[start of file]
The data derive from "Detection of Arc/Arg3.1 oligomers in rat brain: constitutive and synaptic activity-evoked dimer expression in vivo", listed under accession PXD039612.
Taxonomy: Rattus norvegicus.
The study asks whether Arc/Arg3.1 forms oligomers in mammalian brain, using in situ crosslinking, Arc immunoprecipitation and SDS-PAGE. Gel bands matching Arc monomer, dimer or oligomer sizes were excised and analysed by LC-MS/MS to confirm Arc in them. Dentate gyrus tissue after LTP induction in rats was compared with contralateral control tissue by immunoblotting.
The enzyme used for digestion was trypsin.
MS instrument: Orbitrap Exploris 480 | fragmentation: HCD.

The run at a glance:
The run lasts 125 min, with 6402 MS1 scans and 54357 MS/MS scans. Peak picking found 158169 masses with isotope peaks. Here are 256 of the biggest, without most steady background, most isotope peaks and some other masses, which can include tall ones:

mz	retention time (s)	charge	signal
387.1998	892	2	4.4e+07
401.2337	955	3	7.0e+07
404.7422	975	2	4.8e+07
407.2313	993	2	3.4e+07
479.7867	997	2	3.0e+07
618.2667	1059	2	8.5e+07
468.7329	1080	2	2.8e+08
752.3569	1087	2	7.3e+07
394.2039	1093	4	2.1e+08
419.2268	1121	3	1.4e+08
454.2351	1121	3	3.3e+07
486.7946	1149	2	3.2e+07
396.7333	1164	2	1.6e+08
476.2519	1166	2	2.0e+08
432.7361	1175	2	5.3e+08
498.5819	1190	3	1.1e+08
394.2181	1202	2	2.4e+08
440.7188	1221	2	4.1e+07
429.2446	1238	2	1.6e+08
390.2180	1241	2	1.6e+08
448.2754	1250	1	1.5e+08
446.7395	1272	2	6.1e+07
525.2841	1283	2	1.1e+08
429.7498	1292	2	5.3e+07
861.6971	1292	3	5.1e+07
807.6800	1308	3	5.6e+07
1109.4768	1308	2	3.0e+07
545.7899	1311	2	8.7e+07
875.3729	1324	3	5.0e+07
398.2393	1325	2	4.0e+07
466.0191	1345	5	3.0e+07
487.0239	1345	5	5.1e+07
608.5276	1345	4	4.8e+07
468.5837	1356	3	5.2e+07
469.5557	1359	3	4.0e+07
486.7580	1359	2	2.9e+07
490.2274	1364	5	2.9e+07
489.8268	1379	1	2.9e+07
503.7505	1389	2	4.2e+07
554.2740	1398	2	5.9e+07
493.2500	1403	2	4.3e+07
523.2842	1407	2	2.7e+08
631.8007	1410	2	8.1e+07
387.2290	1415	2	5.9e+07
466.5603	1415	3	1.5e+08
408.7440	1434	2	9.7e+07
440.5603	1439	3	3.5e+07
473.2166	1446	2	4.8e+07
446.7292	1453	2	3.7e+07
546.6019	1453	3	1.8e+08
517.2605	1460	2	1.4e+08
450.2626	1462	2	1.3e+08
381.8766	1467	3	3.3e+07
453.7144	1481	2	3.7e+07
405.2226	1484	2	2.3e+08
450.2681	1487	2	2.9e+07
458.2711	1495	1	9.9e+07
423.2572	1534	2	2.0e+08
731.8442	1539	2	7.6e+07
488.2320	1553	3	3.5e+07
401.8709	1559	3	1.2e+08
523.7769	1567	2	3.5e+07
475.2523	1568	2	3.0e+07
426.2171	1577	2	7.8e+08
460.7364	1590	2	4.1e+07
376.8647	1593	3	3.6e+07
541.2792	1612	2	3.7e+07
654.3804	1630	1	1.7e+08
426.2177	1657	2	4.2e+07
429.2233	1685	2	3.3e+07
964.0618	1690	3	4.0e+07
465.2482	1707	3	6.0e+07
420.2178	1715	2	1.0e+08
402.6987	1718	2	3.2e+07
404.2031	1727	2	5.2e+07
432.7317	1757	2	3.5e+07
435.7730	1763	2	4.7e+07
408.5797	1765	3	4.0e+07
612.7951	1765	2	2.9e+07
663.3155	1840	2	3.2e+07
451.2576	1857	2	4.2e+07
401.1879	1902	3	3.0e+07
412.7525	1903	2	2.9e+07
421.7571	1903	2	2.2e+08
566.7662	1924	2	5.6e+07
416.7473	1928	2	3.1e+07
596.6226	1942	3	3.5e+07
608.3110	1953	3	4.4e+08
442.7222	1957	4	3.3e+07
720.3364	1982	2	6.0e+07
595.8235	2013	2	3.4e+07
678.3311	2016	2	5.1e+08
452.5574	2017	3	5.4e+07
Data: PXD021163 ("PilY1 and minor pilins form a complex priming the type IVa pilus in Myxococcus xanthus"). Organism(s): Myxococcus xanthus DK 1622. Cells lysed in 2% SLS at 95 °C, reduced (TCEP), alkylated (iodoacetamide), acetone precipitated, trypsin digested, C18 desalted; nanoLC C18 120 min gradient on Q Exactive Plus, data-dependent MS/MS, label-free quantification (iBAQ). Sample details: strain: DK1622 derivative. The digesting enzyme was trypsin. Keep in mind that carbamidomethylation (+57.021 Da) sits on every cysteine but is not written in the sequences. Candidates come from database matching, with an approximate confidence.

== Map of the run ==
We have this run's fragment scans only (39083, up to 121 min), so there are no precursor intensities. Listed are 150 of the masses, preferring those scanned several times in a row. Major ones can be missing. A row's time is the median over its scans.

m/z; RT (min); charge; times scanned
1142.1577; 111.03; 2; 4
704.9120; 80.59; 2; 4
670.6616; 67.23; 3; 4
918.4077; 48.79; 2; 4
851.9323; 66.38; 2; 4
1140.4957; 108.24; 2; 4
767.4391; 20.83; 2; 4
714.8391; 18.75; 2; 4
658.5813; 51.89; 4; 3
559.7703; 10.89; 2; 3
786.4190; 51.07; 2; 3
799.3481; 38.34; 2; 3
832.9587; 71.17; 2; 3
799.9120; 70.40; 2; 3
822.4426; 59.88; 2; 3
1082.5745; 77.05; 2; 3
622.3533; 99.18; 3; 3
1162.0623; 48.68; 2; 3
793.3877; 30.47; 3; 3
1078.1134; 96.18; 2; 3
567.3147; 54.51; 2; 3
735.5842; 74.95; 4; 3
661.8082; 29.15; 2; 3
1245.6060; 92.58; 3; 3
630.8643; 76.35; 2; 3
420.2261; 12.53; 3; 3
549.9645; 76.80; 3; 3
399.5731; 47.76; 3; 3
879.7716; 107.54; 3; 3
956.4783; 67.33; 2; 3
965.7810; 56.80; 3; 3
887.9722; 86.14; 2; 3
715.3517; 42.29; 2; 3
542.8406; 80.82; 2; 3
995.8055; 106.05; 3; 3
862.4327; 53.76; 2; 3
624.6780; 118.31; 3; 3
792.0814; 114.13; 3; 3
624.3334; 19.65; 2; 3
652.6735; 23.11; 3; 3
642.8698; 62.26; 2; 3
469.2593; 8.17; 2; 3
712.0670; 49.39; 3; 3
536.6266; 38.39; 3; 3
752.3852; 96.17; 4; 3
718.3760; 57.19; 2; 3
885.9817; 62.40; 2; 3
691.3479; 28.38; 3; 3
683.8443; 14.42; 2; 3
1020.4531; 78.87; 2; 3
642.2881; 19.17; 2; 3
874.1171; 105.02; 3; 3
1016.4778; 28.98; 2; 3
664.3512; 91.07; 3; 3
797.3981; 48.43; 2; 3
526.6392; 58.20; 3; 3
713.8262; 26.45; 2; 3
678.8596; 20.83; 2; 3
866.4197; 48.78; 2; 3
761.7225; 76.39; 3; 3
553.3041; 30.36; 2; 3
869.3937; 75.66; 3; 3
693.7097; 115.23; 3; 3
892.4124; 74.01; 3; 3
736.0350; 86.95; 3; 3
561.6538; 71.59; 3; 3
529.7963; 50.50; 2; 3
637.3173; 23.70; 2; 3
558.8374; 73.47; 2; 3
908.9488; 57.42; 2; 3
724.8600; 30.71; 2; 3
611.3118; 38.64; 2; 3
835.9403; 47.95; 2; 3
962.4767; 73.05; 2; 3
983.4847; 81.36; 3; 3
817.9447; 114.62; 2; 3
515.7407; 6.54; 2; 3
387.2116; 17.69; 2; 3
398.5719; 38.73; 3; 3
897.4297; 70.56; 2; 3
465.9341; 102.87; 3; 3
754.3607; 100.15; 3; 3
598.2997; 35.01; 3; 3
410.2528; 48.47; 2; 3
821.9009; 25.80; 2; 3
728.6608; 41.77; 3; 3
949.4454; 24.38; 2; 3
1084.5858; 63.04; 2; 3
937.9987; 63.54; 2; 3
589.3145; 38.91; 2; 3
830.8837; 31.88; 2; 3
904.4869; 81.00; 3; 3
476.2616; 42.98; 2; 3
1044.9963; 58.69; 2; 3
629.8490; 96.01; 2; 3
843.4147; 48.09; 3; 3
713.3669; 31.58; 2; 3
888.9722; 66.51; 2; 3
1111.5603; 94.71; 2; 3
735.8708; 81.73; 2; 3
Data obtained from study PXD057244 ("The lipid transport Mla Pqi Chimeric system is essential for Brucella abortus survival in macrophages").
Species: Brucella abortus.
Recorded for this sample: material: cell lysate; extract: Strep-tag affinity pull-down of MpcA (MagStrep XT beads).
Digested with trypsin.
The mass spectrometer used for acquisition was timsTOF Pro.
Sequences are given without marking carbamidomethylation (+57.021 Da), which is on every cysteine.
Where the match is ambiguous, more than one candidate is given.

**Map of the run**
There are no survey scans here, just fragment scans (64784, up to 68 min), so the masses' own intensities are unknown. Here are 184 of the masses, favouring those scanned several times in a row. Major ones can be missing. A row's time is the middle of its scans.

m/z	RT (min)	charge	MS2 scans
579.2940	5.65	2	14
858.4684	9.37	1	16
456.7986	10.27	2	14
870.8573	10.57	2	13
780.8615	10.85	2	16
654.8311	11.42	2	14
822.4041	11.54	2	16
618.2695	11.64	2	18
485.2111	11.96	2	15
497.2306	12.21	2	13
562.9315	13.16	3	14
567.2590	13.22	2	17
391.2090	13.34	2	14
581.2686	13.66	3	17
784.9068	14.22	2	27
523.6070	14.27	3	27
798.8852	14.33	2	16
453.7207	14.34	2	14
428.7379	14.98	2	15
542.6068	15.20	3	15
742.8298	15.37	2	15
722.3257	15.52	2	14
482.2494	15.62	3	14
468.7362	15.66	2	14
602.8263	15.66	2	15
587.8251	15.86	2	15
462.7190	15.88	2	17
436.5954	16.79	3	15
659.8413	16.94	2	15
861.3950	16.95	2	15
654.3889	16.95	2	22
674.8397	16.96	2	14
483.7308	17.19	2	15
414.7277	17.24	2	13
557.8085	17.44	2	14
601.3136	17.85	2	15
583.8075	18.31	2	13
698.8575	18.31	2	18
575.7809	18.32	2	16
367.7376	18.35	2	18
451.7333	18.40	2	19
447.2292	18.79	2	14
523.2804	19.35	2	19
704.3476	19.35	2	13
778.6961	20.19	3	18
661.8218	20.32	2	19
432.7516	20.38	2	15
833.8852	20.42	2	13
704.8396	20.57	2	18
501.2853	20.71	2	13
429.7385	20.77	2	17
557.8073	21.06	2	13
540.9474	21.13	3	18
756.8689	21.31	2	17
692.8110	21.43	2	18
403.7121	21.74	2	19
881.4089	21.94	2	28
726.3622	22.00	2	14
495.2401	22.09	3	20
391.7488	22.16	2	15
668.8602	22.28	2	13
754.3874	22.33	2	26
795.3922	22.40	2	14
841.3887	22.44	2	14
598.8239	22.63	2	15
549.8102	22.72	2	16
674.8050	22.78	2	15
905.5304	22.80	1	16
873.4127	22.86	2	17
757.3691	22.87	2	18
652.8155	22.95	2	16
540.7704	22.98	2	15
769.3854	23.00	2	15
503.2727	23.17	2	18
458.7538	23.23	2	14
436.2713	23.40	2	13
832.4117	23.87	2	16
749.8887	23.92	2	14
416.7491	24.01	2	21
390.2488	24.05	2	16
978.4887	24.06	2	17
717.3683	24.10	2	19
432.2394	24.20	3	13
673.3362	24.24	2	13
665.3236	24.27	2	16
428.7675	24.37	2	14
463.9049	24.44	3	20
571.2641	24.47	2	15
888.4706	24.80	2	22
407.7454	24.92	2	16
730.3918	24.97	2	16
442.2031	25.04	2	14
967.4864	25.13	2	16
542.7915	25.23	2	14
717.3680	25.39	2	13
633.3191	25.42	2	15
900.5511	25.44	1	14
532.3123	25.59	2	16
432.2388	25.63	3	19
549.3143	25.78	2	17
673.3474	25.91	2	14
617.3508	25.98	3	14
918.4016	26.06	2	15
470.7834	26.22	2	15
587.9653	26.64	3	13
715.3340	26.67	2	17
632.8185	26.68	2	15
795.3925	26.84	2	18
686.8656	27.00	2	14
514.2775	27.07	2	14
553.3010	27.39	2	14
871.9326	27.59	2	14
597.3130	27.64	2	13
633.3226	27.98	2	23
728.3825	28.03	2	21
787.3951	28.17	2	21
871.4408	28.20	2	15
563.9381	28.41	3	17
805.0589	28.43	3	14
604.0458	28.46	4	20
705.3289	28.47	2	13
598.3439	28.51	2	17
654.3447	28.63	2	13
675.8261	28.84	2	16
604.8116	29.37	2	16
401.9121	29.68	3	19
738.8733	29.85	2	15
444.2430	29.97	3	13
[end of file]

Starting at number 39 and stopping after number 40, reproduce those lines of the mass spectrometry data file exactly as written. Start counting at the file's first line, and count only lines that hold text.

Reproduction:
466.0191	1345	5	3.0e+07
487.0239	1345	5	5.1e+07